With the dark sky and the pumpkin colored hue, the moon favored more Halloween than almost summer. I captured this hand-held shot as it rose above an Amish farmstead east of Berlin, Ohio in Holmes County. It is my photo of the week.

Click on the photo to enlarge it.

© Bruce Stambaugh

Sweetness found in more than maple syrup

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Elmer’s sugar shack.

By Bruce Stambaugh

I left a voicemail message for Elmer, a former elementary student of mine. I told him that I would arrive at his sugar shack between 9 and 10 on Saturday morning.

No longer the fourth grader I fondly remembered, Elmer was now a husband, father, grandfather and entrepreneur. I considered it a privilege to be invited into this unpretentious but productive workplace.

The process of making maple syrup has to be done in a timely fashion. When the sap’s running, it’s time to get busy.

Above the sugar shack, a billowy blend of steam and smoke filtered through barren branches and into the morning’s overcast, and signaled that Elmer and his crew were already hard at work. The smoke meant the wood-fired boiler was stoked. The steam said the sap was boiling.

Strands of thin blue tubing zigzagged downhill from maple tree to maple tree, converging at the weathered wood building. Lid-covered buckets marked the taps on the trees and served as junctions for the plastic tubing.

A lazy, little stream split the handsome, steep hillside farm fields on either side of the hollow. Even after all of the moisture we had had, the creek just trickled softly as if it didn’t want to disturb the bucolic setting. Near the entrance a small sign welcomed one and all to the Yoder’s sugar camp.

The annual effort clearly was a family affair, too. With my arrival, the close quarters of Elmer’s operation soon filled with curious family members. Some were there to work and visit, others, mainly to scope me out.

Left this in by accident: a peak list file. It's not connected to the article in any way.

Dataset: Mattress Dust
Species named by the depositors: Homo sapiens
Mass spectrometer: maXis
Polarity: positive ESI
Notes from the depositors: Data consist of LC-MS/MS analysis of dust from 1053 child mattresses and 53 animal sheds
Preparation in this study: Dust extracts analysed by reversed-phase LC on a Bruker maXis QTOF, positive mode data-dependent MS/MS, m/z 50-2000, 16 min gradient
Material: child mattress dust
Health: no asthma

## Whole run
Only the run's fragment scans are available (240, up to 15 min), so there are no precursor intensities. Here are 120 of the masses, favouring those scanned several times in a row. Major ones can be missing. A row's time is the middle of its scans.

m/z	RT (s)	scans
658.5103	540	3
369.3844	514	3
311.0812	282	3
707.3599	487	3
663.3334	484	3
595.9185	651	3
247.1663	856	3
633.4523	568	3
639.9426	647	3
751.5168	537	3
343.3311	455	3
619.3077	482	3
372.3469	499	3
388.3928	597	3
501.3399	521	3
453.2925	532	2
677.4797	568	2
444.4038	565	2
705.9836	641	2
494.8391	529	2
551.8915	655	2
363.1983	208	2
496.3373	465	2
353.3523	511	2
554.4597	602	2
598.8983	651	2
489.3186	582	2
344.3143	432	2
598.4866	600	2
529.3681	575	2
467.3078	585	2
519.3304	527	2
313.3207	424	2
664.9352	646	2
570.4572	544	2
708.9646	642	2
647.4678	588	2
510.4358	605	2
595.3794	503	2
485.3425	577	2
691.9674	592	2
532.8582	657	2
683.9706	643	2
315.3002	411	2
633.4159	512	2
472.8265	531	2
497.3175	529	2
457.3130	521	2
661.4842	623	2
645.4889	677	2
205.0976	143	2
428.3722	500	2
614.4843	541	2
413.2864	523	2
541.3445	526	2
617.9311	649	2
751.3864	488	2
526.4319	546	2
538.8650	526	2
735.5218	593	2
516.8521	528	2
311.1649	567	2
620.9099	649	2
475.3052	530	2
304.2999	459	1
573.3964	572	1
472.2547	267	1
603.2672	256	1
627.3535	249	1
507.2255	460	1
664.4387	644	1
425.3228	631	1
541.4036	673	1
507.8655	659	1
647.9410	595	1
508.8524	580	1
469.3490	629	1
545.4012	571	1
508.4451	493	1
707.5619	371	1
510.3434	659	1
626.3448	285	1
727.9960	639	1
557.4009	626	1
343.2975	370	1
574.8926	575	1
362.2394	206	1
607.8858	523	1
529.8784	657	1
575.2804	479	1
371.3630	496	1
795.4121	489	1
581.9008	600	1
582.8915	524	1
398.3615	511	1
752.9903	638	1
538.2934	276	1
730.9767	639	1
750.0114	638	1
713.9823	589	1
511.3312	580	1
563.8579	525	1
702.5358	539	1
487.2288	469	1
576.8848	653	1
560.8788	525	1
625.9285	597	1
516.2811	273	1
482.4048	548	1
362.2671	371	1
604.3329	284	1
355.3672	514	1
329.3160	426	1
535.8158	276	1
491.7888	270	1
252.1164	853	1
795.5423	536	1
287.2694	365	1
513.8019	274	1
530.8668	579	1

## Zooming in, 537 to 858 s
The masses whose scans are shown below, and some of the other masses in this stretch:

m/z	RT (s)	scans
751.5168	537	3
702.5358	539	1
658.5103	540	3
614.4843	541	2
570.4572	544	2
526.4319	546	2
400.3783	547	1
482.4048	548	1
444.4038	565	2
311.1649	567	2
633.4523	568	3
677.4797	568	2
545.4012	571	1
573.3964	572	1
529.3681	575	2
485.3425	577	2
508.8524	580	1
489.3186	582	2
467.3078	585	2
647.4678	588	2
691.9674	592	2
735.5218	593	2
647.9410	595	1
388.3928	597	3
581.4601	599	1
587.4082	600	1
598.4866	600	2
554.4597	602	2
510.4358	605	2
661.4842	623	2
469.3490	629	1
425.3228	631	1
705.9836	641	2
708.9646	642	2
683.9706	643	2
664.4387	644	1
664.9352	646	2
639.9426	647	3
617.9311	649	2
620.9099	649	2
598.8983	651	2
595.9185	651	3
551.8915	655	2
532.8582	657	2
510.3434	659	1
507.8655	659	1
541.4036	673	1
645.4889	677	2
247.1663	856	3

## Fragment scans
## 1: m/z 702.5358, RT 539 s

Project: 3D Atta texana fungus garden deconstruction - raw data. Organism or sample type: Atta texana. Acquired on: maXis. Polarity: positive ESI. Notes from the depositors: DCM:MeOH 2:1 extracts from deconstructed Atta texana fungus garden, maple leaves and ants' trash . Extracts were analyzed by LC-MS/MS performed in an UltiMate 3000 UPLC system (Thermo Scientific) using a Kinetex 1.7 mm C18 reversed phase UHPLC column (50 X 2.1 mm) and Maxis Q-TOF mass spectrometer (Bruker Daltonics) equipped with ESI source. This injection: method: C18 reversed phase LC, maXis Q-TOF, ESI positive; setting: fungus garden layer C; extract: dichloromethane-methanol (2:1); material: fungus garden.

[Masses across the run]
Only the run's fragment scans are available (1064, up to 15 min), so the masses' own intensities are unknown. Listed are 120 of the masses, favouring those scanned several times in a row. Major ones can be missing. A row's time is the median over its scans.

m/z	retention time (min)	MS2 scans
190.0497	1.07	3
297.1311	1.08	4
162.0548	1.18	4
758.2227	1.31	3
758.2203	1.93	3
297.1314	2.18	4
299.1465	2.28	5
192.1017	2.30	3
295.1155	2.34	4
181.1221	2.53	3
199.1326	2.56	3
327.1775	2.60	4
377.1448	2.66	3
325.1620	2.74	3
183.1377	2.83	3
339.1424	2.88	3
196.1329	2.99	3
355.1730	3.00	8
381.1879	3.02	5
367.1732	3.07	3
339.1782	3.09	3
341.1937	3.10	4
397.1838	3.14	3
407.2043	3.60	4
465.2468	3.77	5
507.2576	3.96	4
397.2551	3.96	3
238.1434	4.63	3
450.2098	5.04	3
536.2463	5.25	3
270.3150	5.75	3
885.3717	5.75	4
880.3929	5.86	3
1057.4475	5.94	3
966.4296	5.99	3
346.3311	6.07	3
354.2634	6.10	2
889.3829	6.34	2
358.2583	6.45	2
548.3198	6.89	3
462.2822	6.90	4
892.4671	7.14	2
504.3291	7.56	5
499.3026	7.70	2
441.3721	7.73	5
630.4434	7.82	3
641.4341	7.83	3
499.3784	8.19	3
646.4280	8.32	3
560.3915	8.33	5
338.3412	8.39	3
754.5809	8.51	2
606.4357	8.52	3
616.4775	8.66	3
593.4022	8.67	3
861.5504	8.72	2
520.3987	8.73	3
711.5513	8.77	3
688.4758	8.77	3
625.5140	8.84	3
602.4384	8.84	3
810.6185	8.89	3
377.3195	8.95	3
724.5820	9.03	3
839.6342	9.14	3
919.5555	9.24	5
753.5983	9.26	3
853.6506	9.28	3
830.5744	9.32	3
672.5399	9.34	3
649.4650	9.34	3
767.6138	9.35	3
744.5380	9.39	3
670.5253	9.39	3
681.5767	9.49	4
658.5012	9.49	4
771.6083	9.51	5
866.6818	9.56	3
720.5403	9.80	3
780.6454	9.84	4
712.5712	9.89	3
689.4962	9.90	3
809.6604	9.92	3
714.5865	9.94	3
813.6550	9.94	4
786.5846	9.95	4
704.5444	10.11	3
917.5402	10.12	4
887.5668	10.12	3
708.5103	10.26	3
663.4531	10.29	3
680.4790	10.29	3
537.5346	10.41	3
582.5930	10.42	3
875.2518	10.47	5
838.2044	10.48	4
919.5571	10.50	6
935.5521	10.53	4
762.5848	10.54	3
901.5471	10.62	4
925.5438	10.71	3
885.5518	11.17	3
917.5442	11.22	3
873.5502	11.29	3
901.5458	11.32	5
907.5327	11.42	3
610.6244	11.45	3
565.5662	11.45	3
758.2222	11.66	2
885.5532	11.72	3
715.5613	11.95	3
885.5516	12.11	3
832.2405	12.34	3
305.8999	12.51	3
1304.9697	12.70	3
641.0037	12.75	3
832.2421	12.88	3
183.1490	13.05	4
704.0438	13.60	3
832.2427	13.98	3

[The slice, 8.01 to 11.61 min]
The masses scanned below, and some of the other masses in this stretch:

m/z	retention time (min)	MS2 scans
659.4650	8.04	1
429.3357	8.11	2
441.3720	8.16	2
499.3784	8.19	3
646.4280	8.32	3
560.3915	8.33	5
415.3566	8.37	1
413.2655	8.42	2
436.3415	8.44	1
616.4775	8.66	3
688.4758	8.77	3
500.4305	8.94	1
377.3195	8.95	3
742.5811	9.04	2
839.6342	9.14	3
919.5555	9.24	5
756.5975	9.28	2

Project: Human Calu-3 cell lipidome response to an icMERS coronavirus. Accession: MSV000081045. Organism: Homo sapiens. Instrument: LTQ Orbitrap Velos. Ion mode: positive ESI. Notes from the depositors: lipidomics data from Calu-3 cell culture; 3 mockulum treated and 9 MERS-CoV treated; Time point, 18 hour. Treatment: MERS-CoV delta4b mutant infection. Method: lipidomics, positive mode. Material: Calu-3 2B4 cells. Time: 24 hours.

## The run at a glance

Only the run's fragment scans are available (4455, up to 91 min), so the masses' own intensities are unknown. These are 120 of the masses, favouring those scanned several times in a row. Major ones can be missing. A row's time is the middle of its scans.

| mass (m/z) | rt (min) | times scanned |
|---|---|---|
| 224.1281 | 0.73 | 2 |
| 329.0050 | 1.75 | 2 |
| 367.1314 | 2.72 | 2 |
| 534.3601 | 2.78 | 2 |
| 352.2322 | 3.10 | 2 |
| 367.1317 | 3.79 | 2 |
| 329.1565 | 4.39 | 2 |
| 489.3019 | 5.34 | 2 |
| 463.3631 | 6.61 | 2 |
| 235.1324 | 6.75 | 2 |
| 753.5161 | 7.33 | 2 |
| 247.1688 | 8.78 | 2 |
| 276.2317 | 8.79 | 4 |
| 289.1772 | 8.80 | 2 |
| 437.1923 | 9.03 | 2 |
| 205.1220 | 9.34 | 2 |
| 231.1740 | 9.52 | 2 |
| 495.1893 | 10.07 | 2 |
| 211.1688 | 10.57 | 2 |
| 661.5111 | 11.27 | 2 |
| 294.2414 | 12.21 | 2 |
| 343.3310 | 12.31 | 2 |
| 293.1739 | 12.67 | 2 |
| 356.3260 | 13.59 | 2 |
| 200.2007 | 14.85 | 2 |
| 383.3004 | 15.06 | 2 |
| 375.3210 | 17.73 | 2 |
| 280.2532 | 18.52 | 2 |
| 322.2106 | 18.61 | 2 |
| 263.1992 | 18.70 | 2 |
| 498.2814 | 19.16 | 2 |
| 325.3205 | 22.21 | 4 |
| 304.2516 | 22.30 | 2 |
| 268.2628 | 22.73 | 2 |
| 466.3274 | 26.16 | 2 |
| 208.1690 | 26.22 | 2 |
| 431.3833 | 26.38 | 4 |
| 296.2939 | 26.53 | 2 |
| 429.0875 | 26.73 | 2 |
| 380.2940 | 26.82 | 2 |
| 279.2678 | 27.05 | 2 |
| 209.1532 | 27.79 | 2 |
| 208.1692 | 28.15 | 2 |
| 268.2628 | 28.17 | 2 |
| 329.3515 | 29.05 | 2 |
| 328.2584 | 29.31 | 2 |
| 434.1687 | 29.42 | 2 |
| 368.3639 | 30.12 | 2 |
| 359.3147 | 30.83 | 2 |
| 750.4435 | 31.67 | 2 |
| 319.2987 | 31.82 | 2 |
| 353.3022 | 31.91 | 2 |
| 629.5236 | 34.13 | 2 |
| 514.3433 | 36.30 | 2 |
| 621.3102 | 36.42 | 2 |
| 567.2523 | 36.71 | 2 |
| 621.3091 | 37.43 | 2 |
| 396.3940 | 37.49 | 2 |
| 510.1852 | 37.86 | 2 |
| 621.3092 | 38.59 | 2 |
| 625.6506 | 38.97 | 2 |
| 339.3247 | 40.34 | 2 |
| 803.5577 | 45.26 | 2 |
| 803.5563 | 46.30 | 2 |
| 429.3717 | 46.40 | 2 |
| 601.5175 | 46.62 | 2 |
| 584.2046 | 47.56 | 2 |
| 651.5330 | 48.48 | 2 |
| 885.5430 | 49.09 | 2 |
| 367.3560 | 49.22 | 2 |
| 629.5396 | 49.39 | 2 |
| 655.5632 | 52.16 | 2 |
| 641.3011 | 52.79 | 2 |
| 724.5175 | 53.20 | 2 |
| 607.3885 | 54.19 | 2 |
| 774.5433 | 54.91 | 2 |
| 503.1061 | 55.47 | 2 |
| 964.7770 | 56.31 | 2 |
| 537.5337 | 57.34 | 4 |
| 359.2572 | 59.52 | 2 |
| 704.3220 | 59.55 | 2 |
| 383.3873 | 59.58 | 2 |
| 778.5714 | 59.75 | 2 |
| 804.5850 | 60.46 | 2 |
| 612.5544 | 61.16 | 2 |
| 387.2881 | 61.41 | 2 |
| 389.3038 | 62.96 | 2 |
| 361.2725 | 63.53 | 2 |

When he’s not making maple syrup, Elmer has his fingers in several other operations. He makes wooden slats for the interiors of utility trucks as well as nylon pockets for tools and electronic parts.

In addition, Elmer makes wood clocks in the shape of Ohio with each of the state’s 88 counties a different wood. Elmer has developed his own variety of sweet, tart apple. I can attest that they are delicious. Elmer is a multi-talented man.

As Elmer showed me the various aspects of his sugaring operation, I marveled at his ingenuity, and his acute knowledge. He talked while he worked, once using the hydrometer to check the percentage of brix in the bubbling solution.

Outside large stainless steel tanks captured the sweet liquid until it was pumped into the reverse osmosis system that made his sugaring operation so efficient and kept the finished product consistent.

All the while young sons and pretty daughters scurried about their tasks, too. They stoked the fire frequently to maintain the proper temperature to keep the boiling sap boiling.

Elmer demonstrated how syrup is graded by both flavor and color. Apparently, lovers of maple syrup have their preferences.

Soon more family members entered, including two that I should have recognized but did not. Sister Fannie, and younger brother, Harry, arrived just minutes apart. Like Elmer, I had taught them, too. I had no idea they were coming.

That’s when the stories really started to flow faster than the maple sap. They reminded me of events and interactions I had long forgotten. Their smiles told me they had waited a long time for this opportunity.

Teachers live for moments like this. To have former students chatter on and on in heart-felt contentment overwhelmed me with abundant joy.